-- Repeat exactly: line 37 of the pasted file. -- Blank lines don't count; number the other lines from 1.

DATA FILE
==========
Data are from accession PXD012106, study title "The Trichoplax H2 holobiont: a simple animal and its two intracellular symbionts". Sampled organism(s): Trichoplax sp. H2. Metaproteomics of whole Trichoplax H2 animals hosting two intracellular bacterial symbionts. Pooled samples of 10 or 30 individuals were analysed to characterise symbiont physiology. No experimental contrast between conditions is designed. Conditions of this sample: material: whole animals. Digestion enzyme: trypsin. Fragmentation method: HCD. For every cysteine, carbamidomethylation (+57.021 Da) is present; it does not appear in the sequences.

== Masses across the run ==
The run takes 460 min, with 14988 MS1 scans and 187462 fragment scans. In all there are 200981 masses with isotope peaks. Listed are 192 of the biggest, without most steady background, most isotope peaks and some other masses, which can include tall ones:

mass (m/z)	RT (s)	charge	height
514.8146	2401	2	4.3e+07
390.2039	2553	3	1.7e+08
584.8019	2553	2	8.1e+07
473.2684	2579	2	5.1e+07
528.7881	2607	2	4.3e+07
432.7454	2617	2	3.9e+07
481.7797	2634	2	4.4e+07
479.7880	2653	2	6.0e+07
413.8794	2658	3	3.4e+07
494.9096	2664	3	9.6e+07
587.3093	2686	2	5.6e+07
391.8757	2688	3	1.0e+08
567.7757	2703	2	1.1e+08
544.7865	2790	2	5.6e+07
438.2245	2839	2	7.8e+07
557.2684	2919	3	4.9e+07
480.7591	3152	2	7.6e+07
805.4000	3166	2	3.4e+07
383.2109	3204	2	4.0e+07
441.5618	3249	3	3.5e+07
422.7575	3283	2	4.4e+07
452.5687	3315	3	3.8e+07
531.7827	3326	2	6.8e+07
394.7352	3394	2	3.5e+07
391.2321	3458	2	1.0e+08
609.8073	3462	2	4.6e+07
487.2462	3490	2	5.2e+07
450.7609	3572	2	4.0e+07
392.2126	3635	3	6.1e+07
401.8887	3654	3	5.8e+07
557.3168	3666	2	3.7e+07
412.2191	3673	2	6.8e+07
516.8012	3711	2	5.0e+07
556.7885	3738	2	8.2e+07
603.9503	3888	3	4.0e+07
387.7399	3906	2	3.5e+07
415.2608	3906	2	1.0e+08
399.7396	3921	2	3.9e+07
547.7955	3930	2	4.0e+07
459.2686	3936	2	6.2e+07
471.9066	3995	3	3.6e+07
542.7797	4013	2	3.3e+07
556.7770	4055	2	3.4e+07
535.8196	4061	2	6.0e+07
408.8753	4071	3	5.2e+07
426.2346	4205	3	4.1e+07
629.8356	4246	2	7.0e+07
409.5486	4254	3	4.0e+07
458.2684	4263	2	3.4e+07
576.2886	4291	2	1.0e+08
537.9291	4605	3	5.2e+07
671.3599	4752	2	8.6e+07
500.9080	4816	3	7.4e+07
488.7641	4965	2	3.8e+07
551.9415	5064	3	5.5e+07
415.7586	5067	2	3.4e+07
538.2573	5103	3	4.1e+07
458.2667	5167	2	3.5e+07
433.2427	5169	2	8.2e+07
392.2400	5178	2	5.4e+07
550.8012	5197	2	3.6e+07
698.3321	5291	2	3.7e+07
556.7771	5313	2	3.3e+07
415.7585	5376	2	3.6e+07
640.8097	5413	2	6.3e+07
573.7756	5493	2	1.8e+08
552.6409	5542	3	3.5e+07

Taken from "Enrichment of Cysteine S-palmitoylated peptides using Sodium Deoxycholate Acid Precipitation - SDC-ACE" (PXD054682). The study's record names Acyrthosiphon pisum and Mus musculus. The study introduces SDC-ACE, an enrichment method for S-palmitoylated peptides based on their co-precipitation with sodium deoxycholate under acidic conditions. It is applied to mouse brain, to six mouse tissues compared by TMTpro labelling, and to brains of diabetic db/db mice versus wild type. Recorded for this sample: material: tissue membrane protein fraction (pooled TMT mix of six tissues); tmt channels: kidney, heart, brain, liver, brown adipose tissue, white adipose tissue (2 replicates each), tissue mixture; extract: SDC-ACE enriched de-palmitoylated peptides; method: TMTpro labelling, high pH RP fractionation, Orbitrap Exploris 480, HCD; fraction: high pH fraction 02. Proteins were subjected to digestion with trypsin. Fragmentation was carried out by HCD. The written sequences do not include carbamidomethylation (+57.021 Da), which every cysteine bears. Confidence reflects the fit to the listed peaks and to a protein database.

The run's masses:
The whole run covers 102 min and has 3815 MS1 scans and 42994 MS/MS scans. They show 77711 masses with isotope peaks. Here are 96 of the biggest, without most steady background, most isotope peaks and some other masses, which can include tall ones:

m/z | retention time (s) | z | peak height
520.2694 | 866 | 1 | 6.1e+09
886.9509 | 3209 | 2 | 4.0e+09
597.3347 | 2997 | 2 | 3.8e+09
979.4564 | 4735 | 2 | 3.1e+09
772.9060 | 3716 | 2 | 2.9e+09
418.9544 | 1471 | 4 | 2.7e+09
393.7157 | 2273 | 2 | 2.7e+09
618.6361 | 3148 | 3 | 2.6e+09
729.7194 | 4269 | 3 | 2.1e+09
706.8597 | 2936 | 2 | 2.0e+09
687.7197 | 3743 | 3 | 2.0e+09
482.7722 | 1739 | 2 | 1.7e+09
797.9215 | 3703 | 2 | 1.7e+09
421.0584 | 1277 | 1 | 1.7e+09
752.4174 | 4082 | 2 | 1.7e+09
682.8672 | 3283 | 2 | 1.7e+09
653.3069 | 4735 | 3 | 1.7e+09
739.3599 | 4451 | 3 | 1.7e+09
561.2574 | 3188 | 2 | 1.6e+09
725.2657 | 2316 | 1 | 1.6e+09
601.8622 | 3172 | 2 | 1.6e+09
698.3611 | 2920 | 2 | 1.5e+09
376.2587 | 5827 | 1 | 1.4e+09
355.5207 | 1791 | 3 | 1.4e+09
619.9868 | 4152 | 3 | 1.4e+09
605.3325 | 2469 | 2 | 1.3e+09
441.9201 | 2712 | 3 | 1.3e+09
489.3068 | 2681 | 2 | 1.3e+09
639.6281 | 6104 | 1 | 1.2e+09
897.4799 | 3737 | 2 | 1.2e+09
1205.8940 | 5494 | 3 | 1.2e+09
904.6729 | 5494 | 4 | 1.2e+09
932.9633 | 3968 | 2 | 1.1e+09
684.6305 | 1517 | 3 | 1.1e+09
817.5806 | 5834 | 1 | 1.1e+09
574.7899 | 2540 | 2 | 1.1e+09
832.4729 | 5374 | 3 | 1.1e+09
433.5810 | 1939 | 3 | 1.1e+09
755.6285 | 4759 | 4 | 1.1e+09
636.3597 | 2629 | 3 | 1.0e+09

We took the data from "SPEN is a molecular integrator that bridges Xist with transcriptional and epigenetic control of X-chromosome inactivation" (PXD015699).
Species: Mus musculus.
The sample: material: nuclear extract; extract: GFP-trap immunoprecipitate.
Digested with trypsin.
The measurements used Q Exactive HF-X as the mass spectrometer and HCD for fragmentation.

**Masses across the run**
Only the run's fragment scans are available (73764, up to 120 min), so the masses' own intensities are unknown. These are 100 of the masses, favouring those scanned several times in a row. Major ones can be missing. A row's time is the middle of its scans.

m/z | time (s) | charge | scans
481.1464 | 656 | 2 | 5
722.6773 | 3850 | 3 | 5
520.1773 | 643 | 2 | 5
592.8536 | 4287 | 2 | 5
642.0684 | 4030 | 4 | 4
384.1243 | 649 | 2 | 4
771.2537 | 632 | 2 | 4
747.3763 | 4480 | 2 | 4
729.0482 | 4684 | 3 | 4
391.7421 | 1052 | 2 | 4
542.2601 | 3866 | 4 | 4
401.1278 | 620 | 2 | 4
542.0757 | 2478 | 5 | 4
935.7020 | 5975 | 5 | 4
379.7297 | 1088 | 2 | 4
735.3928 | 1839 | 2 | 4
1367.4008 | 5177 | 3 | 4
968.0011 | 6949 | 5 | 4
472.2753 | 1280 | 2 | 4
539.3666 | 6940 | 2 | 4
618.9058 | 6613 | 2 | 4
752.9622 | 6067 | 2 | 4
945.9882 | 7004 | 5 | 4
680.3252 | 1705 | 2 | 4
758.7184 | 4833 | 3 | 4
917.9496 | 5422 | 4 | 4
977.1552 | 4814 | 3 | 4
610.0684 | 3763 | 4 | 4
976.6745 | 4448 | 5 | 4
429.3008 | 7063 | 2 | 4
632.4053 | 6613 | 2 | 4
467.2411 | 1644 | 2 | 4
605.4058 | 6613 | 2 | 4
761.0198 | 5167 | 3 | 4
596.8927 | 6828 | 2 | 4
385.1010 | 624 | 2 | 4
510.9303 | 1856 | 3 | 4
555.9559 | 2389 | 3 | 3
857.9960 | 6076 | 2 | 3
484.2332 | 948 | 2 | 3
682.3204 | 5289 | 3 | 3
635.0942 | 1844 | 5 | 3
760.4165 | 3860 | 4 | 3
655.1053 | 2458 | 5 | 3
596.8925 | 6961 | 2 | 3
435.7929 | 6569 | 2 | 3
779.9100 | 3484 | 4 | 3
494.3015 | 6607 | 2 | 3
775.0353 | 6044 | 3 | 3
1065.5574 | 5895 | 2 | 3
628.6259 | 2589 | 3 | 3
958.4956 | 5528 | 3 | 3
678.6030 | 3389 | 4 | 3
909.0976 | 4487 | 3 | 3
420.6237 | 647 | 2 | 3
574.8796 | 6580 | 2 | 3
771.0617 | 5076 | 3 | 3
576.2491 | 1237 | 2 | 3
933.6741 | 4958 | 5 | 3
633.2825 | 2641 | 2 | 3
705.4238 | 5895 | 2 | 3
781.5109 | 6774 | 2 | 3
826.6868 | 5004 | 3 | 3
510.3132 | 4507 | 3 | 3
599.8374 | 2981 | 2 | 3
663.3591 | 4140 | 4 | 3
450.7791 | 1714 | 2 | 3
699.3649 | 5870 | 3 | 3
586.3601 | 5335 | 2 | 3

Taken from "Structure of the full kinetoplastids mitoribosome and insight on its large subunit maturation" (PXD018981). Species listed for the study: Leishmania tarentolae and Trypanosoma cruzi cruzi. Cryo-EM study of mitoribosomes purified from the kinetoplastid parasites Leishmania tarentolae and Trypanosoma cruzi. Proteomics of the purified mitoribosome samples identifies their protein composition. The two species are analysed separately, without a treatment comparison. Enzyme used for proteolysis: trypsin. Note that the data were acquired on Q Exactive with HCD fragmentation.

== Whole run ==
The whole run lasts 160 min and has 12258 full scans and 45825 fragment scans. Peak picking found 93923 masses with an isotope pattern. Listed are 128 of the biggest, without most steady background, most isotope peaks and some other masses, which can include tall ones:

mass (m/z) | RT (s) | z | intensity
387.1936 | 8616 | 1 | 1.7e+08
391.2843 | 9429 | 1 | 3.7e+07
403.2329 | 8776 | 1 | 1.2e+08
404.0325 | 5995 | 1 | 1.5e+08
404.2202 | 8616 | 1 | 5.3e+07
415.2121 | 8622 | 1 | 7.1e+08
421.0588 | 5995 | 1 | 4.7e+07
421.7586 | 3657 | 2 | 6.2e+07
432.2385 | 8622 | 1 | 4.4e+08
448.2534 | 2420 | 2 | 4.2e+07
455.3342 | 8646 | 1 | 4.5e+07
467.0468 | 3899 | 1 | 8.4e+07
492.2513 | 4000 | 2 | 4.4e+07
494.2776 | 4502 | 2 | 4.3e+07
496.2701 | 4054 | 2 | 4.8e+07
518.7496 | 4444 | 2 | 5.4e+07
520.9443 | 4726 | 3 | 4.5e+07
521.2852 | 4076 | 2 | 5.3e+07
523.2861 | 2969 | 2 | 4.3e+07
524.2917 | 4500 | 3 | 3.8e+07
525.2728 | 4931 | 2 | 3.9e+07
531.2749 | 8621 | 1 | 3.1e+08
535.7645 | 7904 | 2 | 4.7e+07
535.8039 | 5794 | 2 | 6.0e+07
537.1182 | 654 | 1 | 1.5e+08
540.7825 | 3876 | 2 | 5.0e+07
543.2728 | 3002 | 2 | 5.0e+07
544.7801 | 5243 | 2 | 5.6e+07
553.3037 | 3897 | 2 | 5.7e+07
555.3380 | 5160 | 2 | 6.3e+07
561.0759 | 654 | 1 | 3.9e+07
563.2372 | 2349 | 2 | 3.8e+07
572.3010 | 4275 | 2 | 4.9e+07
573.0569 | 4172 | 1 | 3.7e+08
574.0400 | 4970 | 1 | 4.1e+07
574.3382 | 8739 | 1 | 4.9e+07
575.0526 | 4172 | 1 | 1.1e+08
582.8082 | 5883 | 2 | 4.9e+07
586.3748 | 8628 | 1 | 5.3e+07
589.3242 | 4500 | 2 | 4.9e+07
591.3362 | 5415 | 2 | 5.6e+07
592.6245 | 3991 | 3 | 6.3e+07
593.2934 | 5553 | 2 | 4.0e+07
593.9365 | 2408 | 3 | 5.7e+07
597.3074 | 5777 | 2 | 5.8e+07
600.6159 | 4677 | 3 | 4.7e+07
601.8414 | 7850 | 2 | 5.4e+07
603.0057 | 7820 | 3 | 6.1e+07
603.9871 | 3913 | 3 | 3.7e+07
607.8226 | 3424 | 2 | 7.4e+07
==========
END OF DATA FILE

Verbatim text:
516.8012	3711	2	5.0e+07